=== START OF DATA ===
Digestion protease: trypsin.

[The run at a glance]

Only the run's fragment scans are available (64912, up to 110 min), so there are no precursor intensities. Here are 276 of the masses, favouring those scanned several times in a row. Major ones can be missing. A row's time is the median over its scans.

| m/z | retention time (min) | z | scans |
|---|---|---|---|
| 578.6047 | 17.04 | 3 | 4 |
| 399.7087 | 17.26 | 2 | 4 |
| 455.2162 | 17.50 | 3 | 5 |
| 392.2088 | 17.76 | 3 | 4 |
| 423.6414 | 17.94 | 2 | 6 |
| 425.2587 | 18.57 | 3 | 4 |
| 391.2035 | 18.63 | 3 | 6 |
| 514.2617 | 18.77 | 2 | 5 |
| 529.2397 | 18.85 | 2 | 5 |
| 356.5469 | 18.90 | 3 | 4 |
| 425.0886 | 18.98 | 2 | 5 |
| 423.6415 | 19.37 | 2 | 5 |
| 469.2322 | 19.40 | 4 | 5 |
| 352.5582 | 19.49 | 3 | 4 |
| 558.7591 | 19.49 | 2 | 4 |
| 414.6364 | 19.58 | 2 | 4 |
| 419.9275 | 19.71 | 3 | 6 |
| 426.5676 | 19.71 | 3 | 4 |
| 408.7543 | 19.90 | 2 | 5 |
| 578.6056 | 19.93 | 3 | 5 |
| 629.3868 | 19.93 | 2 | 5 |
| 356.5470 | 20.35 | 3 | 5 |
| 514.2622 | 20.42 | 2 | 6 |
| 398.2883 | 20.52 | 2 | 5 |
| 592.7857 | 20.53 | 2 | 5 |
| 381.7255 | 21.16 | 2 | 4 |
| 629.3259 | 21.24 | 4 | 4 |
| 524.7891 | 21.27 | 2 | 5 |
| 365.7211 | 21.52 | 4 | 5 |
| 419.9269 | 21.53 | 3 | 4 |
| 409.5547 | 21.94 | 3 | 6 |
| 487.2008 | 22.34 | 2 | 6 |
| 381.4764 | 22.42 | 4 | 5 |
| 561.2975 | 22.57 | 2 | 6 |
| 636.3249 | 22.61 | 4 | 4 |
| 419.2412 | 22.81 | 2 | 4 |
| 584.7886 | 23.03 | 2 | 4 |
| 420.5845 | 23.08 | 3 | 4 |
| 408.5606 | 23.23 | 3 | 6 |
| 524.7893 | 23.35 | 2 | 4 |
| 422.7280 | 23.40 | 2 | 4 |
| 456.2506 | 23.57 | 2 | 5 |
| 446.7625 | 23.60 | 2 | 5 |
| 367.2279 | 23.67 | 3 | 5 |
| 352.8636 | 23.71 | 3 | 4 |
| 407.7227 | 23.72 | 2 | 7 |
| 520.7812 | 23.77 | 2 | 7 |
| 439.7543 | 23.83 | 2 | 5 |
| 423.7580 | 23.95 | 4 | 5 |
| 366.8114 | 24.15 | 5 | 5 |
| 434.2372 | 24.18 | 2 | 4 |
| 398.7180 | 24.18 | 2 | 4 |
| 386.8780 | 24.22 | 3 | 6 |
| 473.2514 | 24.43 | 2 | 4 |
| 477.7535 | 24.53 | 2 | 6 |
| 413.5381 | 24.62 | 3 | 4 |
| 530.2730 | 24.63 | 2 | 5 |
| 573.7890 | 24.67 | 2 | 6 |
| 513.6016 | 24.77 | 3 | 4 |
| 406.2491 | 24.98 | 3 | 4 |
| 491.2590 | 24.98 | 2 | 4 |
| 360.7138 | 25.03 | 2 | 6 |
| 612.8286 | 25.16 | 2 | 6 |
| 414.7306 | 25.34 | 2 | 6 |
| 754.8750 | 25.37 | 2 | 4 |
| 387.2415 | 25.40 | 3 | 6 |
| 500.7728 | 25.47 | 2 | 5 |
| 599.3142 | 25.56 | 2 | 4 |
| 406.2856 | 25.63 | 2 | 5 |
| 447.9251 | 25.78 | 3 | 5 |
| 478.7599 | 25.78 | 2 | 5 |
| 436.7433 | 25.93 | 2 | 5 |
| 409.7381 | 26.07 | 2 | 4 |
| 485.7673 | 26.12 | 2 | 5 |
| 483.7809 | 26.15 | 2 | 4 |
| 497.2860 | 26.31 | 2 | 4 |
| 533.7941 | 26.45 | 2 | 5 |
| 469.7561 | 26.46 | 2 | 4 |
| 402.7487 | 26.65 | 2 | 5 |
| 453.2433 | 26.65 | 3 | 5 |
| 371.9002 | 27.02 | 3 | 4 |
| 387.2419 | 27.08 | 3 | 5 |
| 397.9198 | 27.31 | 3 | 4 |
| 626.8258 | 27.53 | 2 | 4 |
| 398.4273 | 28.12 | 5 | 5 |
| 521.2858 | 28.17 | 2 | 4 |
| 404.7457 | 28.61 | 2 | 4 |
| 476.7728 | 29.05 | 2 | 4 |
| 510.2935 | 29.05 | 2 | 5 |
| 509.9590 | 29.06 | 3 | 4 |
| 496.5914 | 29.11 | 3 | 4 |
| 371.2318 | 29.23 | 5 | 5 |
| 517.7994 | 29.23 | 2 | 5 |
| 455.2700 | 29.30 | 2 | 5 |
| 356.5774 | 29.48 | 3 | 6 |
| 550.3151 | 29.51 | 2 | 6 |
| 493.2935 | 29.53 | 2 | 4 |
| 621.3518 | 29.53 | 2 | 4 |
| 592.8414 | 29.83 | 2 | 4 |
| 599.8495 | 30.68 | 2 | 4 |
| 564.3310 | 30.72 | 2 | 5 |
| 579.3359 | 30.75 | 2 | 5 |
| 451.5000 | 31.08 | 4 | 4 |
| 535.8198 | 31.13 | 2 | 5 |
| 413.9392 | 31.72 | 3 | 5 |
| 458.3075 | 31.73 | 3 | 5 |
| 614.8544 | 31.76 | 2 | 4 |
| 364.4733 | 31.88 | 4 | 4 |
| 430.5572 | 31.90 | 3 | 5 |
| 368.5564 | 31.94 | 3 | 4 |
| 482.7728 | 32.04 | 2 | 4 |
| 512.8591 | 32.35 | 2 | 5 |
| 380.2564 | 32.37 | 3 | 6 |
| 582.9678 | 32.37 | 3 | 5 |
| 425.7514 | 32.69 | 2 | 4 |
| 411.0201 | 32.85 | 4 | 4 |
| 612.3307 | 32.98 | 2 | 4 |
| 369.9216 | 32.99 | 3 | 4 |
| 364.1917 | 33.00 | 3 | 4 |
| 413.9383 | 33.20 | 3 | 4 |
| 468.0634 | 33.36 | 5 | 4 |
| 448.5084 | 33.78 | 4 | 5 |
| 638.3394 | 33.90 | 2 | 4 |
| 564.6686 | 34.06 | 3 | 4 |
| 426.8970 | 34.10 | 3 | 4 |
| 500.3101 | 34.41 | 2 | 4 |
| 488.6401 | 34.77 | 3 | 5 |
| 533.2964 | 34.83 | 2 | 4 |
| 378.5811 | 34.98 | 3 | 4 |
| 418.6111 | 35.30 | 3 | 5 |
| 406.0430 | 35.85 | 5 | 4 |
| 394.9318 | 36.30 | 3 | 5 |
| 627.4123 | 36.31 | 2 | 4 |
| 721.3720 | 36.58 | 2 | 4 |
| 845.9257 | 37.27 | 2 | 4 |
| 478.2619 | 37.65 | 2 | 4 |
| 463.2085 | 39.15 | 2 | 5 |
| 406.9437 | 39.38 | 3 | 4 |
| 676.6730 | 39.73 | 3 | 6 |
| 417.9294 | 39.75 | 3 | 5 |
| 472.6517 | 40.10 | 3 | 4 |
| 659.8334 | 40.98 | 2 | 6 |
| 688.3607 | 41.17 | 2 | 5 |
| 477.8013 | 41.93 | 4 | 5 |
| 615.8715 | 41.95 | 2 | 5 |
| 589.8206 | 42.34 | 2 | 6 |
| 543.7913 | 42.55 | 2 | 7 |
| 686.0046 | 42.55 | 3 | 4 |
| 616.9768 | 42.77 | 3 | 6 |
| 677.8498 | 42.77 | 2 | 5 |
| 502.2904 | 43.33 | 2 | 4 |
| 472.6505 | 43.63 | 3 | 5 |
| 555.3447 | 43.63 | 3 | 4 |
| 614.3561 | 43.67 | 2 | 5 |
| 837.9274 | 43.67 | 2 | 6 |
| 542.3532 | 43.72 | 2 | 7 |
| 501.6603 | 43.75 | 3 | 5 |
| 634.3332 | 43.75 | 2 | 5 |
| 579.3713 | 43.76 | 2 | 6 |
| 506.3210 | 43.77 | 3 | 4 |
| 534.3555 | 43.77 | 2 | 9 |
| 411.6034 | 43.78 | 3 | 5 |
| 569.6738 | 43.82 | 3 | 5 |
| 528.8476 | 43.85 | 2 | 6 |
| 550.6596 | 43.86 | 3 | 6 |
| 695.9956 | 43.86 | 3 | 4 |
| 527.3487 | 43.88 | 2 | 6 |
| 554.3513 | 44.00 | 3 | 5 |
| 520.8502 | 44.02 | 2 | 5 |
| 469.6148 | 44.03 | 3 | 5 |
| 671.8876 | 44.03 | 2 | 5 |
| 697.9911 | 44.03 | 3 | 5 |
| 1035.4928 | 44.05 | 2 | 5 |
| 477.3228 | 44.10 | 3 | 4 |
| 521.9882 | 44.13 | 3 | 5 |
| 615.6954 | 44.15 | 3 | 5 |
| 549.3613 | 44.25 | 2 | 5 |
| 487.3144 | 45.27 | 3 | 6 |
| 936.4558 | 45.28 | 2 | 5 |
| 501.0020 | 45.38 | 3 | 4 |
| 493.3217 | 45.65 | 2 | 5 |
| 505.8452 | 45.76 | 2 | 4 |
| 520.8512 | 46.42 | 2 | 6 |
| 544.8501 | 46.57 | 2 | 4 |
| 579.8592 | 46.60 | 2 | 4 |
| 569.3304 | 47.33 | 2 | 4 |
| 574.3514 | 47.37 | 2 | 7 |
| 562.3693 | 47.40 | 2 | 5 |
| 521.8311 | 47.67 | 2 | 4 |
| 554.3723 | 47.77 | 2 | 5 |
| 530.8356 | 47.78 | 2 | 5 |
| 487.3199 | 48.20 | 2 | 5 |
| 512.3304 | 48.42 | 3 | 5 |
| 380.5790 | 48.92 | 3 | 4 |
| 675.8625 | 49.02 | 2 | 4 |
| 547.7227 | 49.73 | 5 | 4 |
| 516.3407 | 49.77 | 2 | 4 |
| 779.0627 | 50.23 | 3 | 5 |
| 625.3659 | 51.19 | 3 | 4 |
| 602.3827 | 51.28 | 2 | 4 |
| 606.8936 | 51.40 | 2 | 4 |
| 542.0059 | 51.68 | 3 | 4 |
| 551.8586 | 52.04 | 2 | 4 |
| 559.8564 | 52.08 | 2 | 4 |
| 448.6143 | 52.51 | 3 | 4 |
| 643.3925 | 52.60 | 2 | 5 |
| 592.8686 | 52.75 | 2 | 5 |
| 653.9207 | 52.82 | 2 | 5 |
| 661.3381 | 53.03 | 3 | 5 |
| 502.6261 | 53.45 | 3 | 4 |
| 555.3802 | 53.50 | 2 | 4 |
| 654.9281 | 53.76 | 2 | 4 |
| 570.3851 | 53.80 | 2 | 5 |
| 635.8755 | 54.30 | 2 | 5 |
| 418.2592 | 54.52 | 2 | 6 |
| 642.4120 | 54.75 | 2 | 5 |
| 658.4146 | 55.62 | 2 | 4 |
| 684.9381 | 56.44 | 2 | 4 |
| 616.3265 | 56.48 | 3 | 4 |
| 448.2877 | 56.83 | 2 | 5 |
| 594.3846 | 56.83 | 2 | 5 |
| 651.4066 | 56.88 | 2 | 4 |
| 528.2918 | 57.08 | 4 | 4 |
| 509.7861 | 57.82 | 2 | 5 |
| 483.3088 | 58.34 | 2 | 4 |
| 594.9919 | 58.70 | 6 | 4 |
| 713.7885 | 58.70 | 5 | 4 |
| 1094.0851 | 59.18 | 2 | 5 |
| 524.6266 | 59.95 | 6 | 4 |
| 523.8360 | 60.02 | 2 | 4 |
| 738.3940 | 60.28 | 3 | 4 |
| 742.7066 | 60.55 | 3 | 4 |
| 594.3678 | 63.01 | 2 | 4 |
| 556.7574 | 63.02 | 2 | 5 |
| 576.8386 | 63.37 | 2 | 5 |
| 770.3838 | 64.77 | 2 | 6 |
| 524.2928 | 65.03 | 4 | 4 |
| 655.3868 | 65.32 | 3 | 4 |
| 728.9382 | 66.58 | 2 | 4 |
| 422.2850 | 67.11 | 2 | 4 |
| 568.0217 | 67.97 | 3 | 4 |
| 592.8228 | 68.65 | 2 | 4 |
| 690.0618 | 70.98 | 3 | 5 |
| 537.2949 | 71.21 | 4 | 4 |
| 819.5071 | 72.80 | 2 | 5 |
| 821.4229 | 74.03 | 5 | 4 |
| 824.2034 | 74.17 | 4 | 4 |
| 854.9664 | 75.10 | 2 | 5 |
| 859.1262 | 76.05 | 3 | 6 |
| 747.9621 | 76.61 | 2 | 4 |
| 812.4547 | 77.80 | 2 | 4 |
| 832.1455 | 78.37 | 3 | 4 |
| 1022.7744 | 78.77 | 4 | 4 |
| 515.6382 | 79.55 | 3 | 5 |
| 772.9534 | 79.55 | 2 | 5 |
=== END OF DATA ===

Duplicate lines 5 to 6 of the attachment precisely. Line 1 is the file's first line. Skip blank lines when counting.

|---|---|---|---|
| 578.6047 | 17.04 | 3 | 4 |